The Circle: A Liberating Structure of Leadership

Since the tragedy at Sandy Hill Elementary in Connecticut, I have been reflecting on the circle as a liberating structure in leadership.  It’s not a new structure yet it is so rarely practiced in “civil society.”   In the very old days we sat around a fire for warmth.  And in that circle we began to create our plan for solving a problem or for celebrating.   In a circle we see each other.  We aren’t talking to each other’s backs or over each other’s laptops but into the collective territory we are creating together in the center.
In pre school, children and the adults gather in circle time several times per day.  It is the structure for coming together and organizing, problem solving, getting started on a project, and so on.  The process always begins with a circle.  Then in kindergarten and older grades the desks and chairs get in the way. Gradually classrooms look like pyramids with the teacher at the top of the pyramid, and students in rows underneath it.  Pyramids are so familiar in organizations.  Organizational charts all look like pyramids: a few at the top and then rows of people underneath, with more populated rows at the bottom of the pyramid.  Our societies reflect the pyramid structure: a few at the top, lots at the bottom.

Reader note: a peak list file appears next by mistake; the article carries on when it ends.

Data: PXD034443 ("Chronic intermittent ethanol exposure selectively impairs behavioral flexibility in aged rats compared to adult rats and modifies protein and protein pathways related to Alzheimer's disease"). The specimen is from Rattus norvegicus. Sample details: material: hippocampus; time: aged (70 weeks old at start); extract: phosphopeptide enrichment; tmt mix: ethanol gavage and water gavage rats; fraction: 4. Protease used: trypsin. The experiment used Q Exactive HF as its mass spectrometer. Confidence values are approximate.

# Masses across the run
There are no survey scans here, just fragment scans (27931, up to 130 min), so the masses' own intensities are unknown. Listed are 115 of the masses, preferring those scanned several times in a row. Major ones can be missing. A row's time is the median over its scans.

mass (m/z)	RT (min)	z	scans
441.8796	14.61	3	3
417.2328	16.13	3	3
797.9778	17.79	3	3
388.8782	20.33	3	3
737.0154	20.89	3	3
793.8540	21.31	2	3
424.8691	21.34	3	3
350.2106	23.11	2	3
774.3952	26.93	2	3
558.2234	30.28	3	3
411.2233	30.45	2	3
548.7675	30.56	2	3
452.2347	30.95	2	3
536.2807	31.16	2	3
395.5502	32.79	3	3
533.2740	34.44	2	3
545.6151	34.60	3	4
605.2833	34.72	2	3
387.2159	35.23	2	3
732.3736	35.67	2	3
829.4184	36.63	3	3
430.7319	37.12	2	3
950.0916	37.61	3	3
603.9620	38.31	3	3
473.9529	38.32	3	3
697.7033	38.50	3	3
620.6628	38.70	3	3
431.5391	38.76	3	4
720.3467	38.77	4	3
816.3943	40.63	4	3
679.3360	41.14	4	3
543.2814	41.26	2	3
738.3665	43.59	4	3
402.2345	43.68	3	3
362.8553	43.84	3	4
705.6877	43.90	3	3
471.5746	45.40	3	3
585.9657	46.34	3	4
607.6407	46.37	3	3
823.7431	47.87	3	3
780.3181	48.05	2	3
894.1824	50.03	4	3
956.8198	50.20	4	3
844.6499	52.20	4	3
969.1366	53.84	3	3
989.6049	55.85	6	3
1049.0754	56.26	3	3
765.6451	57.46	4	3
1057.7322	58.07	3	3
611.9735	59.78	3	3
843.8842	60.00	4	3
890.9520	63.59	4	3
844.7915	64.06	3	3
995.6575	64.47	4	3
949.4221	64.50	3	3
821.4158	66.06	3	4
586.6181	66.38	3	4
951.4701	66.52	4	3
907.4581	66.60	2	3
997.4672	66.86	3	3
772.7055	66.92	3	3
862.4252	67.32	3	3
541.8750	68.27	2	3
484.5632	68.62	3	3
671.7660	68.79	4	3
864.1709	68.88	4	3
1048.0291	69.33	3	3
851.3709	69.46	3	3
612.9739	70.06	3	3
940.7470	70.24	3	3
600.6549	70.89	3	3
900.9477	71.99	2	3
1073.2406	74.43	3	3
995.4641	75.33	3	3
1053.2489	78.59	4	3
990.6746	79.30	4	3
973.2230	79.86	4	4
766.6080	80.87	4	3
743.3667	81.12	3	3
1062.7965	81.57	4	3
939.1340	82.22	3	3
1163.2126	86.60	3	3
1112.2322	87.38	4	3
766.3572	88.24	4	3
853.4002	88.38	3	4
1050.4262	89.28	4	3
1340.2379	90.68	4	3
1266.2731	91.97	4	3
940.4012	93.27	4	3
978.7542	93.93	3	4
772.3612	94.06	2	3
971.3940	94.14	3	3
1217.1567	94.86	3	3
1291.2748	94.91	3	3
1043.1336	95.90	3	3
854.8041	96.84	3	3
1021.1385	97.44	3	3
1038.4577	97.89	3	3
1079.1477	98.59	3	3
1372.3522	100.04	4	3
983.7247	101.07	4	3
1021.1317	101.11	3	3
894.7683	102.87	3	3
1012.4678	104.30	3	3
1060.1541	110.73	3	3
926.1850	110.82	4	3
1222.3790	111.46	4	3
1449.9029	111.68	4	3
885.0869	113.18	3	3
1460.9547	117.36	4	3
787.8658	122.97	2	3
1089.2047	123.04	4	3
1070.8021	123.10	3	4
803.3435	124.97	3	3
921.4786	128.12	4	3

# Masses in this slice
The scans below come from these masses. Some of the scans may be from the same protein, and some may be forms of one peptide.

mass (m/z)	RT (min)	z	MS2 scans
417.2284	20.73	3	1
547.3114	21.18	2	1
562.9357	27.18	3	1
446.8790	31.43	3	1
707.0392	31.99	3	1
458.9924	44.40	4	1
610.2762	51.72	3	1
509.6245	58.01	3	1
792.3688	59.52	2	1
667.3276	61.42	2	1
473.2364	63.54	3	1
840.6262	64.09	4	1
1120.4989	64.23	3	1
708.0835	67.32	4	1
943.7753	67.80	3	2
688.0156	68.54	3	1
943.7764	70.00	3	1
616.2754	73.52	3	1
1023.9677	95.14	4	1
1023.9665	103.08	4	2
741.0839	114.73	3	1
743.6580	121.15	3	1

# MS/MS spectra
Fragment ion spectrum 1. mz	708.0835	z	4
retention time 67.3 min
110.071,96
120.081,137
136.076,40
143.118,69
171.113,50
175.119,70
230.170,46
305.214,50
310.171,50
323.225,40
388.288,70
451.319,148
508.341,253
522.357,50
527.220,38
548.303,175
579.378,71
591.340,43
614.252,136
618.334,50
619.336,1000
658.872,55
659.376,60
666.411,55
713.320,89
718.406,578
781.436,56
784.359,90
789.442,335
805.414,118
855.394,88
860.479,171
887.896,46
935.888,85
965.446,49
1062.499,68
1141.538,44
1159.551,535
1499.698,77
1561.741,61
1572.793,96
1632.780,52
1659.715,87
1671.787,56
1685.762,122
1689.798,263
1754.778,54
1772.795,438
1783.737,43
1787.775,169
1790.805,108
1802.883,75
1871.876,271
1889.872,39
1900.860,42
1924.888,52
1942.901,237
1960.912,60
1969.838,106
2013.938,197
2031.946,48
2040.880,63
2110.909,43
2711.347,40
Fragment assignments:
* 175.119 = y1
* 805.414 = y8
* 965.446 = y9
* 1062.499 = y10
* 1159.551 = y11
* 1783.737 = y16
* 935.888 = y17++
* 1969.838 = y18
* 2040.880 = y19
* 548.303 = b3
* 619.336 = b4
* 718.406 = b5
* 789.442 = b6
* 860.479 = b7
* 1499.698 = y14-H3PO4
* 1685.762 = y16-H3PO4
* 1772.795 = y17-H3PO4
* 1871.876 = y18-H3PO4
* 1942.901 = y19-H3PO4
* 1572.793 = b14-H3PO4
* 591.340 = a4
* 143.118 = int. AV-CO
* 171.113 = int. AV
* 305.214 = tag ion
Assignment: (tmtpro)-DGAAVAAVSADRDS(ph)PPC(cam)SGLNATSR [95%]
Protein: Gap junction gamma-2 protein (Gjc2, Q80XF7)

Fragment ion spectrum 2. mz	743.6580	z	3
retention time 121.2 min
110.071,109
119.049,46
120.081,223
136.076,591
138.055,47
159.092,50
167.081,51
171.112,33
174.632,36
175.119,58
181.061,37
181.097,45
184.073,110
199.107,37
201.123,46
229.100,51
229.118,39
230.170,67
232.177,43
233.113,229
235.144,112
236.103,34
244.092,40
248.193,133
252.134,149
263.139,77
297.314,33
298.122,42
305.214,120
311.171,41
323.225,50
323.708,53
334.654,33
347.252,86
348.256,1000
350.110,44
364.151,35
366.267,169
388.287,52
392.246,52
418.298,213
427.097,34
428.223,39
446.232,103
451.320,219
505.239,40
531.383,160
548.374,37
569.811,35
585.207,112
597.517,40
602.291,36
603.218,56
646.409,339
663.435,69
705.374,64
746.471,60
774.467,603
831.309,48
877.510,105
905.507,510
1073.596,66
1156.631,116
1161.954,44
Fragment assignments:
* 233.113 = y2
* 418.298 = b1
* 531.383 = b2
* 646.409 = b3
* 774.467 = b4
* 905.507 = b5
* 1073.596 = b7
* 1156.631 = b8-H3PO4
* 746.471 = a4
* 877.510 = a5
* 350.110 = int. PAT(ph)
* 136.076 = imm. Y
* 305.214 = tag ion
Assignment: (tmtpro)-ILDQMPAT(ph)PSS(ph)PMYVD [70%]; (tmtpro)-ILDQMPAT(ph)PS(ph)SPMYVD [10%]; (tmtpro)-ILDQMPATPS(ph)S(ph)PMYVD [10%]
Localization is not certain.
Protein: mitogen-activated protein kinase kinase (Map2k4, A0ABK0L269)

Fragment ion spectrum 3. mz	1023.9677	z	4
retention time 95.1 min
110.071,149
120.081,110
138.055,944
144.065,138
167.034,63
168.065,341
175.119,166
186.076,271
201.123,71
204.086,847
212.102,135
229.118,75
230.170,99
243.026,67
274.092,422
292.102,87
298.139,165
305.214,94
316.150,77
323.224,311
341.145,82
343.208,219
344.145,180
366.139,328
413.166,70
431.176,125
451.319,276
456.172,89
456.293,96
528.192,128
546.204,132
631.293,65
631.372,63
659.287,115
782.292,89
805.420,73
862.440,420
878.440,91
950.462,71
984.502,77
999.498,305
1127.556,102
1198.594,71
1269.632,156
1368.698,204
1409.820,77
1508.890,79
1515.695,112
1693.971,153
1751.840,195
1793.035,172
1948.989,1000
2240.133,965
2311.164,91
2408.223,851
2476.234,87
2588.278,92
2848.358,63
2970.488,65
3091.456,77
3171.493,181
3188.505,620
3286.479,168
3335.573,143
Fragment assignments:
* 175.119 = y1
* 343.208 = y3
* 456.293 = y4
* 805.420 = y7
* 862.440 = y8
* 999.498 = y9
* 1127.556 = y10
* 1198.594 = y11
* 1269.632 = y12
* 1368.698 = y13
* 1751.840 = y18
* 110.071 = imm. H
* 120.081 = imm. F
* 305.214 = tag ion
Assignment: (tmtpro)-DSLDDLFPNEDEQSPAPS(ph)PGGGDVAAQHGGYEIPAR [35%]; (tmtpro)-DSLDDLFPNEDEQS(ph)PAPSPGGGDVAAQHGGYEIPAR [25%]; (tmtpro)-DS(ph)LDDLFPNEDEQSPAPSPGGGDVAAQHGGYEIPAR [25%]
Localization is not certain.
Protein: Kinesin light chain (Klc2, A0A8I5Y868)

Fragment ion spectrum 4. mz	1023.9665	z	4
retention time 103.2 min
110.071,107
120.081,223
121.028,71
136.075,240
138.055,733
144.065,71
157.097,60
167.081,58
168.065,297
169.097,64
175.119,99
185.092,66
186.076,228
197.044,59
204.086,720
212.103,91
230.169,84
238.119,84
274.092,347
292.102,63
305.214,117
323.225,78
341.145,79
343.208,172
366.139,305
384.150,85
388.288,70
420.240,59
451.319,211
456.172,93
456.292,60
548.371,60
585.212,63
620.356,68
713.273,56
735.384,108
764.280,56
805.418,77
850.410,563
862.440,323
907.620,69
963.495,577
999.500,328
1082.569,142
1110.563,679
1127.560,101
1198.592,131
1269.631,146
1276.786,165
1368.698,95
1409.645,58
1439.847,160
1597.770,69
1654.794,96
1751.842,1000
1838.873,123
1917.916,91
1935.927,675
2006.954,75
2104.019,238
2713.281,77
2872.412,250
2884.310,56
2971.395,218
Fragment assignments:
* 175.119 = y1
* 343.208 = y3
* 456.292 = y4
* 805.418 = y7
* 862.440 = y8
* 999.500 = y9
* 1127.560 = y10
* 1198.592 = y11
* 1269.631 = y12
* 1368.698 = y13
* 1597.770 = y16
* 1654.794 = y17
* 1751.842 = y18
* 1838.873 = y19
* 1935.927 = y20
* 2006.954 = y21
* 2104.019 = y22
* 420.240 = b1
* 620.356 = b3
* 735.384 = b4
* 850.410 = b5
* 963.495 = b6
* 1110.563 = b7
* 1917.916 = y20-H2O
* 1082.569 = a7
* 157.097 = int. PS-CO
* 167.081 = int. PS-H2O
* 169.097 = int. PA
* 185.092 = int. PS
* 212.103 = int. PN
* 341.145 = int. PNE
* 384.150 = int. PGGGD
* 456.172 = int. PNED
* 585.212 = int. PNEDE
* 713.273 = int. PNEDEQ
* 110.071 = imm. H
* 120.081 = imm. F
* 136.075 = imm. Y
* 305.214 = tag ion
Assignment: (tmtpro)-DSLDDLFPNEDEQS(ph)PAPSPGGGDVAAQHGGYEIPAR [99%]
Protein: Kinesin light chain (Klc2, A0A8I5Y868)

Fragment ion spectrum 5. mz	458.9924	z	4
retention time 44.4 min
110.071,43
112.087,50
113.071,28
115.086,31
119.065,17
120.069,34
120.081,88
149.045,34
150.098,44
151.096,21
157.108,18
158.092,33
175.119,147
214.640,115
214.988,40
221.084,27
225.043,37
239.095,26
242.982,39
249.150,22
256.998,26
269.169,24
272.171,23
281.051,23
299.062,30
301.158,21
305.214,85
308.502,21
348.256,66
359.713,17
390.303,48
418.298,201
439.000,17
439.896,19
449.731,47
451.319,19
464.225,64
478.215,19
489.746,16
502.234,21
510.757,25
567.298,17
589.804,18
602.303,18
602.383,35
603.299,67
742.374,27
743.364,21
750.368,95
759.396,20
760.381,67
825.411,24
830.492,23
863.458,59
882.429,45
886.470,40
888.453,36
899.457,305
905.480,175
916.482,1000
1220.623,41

The circle liberates us to share leadership, to find solutions in the collective wisdom and knowledge of the whole.
The words of Marianne Williamson, which Nelson Mandela made famous in his inaugural address, remind us that leadership is not just for a few:
“It’s not just in some of us.  It’s in everyone.  And as we let our own light shine we unconsciously give other people permission to do the same.  As we are liberated from our own fears our presence automatically liberates others.”
What would happen if we brought back the circle in our organizations, maybe not all at once, but little by little, a few minutes at a time?
Try this:  Meet in an open space, gather a few chairs around in a circle, or stand in a circle. Conference tables are great but they invite us to bring in all our stuff: our laptops, papers, cell phones—all tantalizing distractions from the important work of really seeing and listening to one another.